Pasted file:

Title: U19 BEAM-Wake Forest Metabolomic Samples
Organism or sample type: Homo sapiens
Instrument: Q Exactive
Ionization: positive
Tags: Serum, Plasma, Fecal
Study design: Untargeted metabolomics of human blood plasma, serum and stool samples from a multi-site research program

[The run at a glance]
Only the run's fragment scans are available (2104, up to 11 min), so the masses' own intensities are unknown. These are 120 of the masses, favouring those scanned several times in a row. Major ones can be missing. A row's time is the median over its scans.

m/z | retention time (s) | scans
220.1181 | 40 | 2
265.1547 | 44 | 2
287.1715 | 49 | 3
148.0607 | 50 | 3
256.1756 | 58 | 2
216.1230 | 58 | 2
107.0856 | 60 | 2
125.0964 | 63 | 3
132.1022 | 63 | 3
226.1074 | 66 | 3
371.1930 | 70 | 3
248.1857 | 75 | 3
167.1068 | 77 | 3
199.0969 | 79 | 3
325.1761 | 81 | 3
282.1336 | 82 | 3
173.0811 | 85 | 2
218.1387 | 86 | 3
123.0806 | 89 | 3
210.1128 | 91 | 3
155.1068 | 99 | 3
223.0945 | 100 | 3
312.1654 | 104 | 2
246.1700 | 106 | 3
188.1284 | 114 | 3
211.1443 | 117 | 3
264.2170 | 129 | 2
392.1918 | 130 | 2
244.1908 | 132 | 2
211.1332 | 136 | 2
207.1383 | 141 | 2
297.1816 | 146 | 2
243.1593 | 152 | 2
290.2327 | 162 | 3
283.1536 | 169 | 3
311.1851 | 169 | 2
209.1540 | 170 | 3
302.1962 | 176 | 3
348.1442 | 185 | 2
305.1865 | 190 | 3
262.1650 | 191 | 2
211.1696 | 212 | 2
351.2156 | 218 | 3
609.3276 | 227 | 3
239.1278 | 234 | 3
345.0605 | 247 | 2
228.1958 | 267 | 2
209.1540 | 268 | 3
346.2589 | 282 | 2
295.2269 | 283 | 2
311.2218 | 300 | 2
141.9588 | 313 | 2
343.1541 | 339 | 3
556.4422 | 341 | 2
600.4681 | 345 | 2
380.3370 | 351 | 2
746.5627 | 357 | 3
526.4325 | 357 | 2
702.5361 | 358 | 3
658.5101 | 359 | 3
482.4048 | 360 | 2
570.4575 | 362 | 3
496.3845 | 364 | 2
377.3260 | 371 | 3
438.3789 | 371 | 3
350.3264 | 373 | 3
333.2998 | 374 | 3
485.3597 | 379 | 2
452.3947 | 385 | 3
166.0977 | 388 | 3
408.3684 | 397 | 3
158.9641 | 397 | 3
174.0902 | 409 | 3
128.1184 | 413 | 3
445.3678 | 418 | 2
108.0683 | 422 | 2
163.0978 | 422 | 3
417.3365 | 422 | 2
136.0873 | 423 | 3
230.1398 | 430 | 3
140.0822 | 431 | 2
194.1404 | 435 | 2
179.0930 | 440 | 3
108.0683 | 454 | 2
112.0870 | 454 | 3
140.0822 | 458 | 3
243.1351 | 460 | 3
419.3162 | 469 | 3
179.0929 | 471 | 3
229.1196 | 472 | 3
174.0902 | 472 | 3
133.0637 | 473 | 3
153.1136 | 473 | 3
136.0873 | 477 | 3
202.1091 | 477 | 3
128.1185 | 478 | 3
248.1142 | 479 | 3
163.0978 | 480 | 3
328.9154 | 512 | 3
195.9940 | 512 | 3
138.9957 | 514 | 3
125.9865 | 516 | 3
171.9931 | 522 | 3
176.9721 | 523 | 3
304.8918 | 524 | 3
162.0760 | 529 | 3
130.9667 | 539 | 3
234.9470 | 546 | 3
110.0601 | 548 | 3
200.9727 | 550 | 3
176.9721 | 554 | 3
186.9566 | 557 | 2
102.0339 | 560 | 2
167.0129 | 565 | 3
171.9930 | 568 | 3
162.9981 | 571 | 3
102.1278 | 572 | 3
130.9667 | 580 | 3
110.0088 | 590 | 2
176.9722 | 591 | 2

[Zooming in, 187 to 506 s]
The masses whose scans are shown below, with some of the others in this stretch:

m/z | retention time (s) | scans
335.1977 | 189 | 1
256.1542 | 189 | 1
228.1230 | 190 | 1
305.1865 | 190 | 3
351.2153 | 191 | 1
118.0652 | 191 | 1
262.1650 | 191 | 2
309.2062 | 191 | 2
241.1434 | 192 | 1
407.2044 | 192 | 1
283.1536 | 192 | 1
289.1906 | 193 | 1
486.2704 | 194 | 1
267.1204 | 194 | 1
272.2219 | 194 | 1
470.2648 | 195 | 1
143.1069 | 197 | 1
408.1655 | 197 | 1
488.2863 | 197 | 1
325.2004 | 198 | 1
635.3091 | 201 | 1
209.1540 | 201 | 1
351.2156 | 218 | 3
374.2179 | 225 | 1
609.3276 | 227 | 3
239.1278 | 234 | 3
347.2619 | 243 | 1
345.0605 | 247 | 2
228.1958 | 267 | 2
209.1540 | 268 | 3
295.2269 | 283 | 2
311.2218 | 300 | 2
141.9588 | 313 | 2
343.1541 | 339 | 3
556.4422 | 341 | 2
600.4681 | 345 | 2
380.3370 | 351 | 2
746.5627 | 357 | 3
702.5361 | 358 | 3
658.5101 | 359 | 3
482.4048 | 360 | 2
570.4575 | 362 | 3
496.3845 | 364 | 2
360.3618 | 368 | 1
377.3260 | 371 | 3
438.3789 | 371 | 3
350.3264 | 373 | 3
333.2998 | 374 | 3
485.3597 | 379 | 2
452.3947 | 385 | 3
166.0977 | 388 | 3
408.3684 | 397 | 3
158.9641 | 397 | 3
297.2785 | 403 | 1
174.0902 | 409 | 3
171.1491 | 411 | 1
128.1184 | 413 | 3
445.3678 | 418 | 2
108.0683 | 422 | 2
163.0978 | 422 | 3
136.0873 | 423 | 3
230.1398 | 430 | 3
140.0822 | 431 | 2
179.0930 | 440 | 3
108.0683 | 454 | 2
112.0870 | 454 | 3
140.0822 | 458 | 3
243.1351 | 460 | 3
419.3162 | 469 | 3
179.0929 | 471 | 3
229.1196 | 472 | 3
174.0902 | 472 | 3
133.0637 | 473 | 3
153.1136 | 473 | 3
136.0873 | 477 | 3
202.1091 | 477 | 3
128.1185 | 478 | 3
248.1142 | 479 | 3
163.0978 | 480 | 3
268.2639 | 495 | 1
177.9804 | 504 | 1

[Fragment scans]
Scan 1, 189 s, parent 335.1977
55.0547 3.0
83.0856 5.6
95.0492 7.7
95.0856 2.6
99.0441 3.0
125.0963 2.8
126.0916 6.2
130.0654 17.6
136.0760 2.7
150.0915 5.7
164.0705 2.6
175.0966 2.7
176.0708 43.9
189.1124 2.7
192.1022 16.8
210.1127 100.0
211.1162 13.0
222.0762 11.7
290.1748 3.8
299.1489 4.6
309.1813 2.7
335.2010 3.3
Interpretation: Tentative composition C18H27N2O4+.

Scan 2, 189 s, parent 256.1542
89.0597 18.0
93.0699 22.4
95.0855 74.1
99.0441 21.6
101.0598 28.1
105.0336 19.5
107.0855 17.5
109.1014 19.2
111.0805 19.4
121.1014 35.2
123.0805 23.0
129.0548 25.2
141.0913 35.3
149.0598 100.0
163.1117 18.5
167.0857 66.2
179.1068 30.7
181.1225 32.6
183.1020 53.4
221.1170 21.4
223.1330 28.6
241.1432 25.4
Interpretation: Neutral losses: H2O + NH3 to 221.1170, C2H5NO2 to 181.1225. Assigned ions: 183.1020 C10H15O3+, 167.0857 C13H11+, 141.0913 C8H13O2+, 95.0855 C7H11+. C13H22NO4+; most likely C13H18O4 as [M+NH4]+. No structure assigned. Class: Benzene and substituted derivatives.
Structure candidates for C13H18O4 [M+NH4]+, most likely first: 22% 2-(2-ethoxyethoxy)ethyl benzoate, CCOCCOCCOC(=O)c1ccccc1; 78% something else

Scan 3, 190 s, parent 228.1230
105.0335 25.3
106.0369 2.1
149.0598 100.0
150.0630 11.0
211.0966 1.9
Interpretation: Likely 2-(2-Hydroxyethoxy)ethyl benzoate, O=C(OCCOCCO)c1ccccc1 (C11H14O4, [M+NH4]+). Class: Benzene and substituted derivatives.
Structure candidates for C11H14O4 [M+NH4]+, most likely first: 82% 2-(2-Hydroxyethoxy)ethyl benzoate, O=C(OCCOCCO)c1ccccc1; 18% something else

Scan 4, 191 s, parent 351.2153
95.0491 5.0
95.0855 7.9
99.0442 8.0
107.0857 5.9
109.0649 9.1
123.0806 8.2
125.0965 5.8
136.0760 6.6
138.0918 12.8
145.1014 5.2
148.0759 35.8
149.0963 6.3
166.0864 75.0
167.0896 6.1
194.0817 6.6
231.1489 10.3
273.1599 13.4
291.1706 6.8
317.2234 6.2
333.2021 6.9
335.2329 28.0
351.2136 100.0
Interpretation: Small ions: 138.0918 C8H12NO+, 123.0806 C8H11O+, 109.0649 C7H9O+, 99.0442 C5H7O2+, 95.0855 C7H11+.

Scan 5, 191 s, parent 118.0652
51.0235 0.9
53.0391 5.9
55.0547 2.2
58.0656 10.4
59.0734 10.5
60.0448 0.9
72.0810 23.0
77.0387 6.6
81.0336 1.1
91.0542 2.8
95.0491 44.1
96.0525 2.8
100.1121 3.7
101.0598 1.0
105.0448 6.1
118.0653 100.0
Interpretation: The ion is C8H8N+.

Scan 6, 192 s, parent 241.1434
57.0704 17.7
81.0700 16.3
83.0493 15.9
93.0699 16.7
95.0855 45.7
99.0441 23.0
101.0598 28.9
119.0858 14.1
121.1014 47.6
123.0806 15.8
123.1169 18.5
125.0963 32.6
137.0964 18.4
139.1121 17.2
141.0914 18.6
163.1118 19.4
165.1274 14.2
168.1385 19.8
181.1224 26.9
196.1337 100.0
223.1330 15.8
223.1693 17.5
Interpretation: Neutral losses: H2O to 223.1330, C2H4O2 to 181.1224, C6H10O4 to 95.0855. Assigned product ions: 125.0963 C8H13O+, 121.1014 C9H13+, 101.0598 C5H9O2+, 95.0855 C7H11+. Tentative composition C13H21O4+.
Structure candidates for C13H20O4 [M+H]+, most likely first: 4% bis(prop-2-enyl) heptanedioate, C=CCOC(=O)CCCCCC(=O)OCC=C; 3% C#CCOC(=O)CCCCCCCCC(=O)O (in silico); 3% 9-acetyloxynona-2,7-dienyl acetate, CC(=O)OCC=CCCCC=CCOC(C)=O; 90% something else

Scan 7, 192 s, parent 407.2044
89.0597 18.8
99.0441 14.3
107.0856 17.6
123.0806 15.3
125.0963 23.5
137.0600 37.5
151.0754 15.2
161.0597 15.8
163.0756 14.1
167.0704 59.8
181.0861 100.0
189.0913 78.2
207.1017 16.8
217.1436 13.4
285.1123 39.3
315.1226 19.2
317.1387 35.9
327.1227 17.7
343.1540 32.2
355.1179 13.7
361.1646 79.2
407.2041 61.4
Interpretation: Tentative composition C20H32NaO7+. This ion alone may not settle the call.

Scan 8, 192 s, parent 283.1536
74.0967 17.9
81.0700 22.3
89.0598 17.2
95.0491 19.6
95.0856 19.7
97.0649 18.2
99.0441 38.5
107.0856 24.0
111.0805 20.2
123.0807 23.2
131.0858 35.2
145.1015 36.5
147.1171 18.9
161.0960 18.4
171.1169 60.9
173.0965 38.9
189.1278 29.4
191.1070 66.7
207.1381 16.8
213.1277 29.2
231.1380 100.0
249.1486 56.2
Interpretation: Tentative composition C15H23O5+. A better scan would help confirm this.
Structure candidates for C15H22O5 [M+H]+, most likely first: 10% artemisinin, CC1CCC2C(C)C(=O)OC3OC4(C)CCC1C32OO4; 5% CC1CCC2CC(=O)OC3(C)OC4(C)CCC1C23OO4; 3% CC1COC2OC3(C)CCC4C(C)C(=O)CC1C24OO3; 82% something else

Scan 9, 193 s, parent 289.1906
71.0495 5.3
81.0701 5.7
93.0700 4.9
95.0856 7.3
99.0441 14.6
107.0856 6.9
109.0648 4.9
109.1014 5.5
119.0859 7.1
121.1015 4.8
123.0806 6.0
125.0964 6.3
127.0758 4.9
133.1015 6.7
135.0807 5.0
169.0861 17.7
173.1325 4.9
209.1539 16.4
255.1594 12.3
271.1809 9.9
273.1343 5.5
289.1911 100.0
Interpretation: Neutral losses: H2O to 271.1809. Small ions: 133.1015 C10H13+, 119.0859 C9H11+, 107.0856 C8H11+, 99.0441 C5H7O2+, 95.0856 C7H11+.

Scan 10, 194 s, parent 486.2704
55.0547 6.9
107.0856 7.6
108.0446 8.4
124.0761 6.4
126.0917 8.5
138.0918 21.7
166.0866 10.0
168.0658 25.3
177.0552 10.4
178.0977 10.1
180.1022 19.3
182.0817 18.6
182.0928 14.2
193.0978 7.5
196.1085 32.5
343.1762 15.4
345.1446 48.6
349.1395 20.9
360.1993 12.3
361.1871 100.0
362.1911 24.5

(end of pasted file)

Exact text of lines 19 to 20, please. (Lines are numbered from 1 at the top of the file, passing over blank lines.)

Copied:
226.1074 | 66 | 3
371.1930 | 70 | 3